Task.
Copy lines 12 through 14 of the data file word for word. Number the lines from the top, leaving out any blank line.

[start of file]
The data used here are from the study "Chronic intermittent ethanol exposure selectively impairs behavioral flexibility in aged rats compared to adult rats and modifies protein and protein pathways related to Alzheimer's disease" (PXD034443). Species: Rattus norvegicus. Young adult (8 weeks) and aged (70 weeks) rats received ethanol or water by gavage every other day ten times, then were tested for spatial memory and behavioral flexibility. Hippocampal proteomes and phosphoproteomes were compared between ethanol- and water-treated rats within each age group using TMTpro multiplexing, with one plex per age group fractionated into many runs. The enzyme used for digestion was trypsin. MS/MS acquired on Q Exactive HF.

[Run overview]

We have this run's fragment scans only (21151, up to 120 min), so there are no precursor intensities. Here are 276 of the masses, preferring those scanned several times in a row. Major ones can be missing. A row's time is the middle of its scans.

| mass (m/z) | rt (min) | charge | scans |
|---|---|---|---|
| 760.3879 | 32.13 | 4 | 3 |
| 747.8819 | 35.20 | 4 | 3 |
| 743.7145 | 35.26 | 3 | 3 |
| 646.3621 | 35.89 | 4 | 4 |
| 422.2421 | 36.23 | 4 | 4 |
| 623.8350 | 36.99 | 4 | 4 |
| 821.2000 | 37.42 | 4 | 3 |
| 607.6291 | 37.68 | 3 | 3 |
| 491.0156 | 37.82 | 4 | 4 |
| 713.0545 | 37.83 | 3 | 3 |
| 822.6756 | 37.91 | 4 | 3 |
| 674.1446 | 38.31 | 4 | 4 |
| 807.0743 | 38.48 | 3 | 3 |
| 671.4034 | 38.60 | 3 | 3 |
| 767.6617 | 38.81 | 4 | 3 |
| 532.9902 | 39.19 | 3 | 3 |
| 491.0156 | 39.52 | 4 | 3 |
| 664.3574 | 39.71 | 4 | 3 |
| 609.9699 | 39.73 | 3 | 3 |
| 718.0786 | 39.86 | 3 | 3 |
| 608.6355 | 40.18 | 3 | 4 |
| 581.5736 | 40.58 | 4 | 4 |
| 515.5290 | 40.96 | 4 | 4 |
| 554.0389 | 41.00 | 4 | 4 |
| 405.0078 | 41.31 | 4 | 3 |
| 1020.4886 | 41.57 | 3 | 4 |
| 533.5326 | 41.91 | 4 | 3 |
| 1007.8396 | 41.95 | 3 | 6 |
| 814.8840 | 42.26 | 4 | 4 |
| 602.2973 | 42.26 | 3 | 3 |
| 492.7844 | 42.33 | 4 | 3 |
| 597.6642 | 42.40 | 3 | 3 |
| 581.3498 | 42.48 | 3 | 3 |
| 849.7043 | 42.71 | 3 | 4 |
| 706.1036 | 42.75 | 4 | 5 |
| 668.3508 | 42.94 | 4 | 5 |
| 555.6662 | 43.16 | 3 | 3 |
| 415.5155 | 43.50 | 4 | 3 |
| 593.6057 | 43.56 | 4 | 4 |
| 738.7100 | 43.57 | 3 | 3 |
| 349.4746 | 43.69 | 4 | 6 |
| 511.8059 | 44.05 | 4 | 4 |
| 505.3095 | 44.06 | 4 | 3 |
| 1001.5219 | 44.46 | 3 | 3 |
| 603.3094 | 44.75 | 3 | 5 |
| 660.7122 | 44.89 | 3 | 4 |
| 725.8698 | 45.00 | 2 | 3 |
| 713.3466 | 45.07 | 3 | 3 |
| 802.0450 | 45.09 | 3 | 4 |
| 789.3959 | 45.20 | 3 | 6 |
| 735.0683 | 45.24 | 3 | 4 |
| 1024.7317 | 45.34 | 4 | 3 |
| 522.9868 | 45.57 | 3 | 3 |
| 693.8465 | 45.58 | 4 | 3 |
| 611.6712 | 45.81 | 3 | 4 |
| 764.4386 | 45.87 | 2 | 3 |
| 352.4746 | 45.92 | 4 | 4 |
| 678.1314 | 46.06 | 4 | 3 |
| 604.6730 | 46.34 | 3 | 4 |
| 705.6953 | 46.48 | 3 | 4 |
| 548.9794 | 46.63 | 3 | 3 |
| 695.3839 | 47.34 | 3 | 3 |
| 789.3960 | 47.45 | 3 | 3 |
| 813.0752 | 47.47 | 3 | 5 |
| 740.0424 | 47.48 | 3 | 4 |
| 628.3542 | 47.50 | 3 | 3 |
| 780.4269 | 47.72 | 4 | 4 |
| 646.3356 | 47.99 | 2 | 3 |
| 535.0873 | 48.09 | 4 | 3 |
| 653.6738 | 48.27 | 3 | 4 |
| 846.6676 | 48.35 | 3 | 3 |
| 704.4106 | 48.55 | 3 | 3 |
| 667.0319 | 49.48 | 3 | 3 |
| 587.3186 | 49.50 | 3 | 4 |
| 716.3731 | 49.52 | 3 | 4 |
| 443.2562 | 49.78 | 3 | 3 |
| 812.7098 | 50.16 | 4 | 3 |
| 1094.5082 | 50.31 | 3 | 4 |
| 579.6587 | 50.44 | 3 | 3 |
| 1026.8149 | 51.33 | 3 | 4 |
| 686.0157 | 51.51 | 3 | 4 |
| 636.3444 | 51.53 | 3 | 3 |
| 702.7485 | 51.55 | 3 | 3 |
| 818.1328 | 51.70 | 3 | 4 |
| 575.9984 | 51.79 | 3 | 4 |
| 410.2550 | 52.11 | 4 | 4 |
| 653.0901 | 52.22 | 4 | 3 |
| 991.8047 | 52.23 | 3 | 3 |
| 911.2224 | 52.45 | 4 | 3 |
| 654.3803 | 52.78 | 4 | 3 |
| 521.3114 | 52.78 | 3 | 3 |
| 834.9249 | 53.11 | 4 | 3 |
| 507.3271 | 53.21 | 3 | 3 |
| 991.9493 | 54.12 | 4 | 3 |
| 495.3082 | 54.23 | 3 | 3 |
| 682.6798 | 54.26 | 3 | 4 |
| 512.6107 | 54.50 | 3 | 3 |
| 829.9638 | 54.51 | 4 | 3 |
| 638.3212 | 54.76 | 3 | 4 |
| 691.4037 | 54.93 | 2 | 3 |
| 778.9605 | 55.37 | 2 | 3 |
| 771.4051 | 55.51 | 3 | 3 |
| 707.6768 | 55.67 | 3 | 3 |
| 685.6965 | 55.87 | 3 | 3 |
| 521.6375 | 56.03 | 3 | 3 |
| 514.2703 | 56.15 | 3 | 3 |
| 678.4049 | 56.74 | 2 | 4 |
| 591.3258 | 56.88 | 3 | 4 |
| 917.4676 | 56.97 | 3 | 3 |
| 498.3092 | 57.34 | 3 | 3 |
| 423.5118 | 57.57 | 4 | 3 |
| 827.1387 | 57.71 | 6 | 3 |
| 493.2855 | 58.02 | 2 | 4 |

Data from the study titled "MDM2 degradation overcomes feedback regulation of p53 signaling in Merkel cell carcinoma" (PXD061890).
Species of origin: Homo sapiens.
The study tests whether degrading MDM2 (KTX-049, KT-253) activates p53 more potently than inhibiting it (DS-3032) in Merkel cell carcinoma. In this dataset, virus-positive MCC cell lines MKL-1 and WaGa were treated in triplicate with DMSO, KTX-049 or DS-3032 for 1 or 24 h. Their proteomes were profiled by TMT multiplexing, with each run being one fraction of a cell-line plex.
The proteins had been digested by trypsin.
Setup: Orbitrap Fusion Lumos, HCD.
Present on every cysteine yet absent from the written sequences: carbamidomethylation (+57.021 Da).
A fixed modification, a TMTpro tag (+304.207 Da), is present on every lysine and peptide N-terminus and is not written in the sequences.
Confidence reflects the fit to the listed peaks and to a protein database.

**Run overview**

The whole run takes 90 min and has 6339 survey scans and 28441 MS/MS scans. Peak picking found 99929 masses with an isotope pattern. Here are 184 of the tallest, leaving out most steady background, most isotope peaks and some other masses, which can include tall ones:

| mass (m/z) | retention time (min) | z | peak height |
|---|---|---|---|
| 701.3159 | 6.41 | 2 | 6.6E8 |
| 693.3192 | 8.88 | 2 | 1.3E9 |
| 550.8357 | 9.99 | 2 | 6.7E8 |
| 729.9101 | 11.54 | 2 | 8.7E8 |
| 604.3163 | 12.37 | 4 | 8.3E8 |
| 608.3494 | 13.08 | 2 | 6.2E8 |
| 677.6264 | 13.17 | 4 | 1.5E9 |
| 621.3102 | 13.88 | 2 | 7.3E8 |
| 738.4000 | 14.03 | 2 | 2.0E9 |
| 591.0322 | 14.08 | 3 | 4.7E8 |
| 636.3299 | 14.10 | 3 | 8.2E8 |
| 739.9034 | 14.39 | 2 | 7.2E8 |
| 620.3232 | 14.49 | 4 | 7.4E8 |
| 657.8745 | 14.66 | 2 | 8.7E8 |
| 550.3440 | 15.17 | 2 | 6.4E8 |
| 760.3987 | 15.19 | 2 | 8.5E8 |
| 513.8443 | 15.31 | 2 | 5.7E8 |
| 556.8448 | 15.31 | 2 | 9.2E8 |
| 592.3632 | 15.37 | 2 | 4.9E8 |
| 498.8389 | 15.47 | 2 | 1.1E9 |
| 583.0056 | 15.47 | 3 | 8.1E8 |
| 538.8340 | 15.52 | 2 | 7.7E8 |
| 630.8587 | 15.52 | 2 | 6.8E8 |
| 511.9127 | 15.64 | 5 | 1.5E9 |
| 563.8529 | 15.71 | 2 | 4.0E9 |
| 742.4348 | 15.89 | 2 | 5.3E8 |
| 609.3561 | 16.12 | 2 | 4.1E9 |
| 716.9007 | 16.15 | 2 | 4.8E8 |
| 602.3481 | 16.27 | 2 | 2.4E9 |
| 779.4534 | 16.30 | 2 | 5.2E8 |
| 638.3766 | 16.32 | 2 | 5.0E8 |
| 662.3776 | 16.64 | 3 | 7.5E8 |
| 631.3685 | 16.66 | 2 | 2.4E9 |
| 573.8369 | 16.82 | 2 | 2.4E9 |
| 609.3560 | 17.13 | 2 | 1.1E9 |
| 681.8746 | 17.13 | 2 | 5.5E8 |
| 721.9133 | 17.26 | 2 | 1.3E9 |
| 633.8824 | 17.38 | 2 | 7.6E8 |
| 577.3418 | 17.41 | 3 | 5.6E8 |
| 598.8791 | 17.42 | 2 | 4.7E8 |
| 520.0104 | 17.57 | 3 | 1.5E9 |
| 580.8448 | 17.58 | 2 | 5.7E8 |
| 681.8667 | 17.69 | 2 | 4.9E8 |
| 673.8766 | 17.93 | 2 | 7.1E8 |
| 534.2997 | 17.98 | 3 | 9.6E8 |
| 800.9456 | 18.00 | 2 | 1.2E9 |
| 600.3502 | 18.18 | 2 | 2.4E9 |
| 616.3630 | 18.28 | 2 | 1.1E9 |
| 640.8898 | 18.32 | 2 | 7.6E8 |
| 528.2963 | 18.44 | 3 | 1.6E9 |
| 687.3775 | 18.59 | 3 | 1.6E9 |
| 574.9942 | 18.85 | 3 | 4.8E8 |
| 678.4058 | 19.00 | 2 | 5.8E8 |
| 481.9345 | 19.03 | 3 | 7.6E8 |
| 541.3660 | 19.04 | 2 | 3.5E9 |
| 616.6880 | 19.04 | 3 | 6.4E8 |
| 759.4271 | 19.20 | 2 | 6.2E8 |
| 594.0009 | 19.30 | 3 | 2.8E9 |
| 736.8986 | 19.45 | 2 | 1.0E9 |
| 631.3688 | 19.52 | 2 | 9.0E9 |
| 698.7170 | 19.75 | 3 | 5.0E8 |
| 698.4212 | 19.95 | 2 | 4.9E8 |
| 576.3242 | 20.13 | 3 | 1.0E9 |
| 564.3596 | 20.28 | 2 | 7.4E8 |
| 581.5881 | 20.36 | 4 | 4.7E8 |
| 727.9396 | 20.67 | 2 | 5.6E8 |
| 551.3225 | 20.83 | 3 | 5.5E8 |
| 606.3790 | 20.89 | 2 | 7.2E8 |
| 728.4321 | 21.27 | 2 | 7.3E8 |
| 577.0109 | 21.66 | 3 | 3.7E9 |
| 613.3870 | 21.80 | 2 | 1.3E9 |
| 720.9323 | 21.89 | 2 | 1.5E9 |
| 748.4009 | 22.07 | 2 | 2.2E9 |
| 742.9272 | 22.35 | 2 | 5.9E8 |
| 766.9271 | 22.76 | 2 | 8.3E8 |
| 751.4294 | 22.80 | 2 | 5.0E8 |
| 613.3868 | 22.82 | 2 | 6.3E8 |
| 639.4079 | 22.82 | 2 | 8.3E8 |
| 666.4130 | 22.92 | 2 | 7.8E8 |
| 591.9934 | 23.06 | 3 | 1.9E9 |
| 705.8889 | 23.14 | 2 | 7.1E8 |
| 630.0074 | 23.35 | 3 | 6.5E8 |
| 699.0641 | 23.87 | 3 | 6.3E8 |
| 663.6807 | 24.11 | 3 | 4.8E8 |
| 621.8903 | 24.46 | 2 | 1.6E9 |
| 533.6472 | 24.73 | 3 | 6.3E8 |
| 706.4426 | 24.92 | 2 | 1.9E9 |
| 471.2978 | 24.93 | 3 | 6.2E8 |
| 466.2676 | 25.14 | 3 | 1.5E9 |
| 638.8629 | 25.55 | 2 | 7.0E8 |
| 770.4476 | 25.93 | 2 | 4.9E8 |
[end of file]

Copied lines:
| 821.2000 | 37.42 | 4 | 3 |
| 607.6291 | 37.68 | 3 | 3 |
| 491.0156 | 37.82 | 4 | 4 |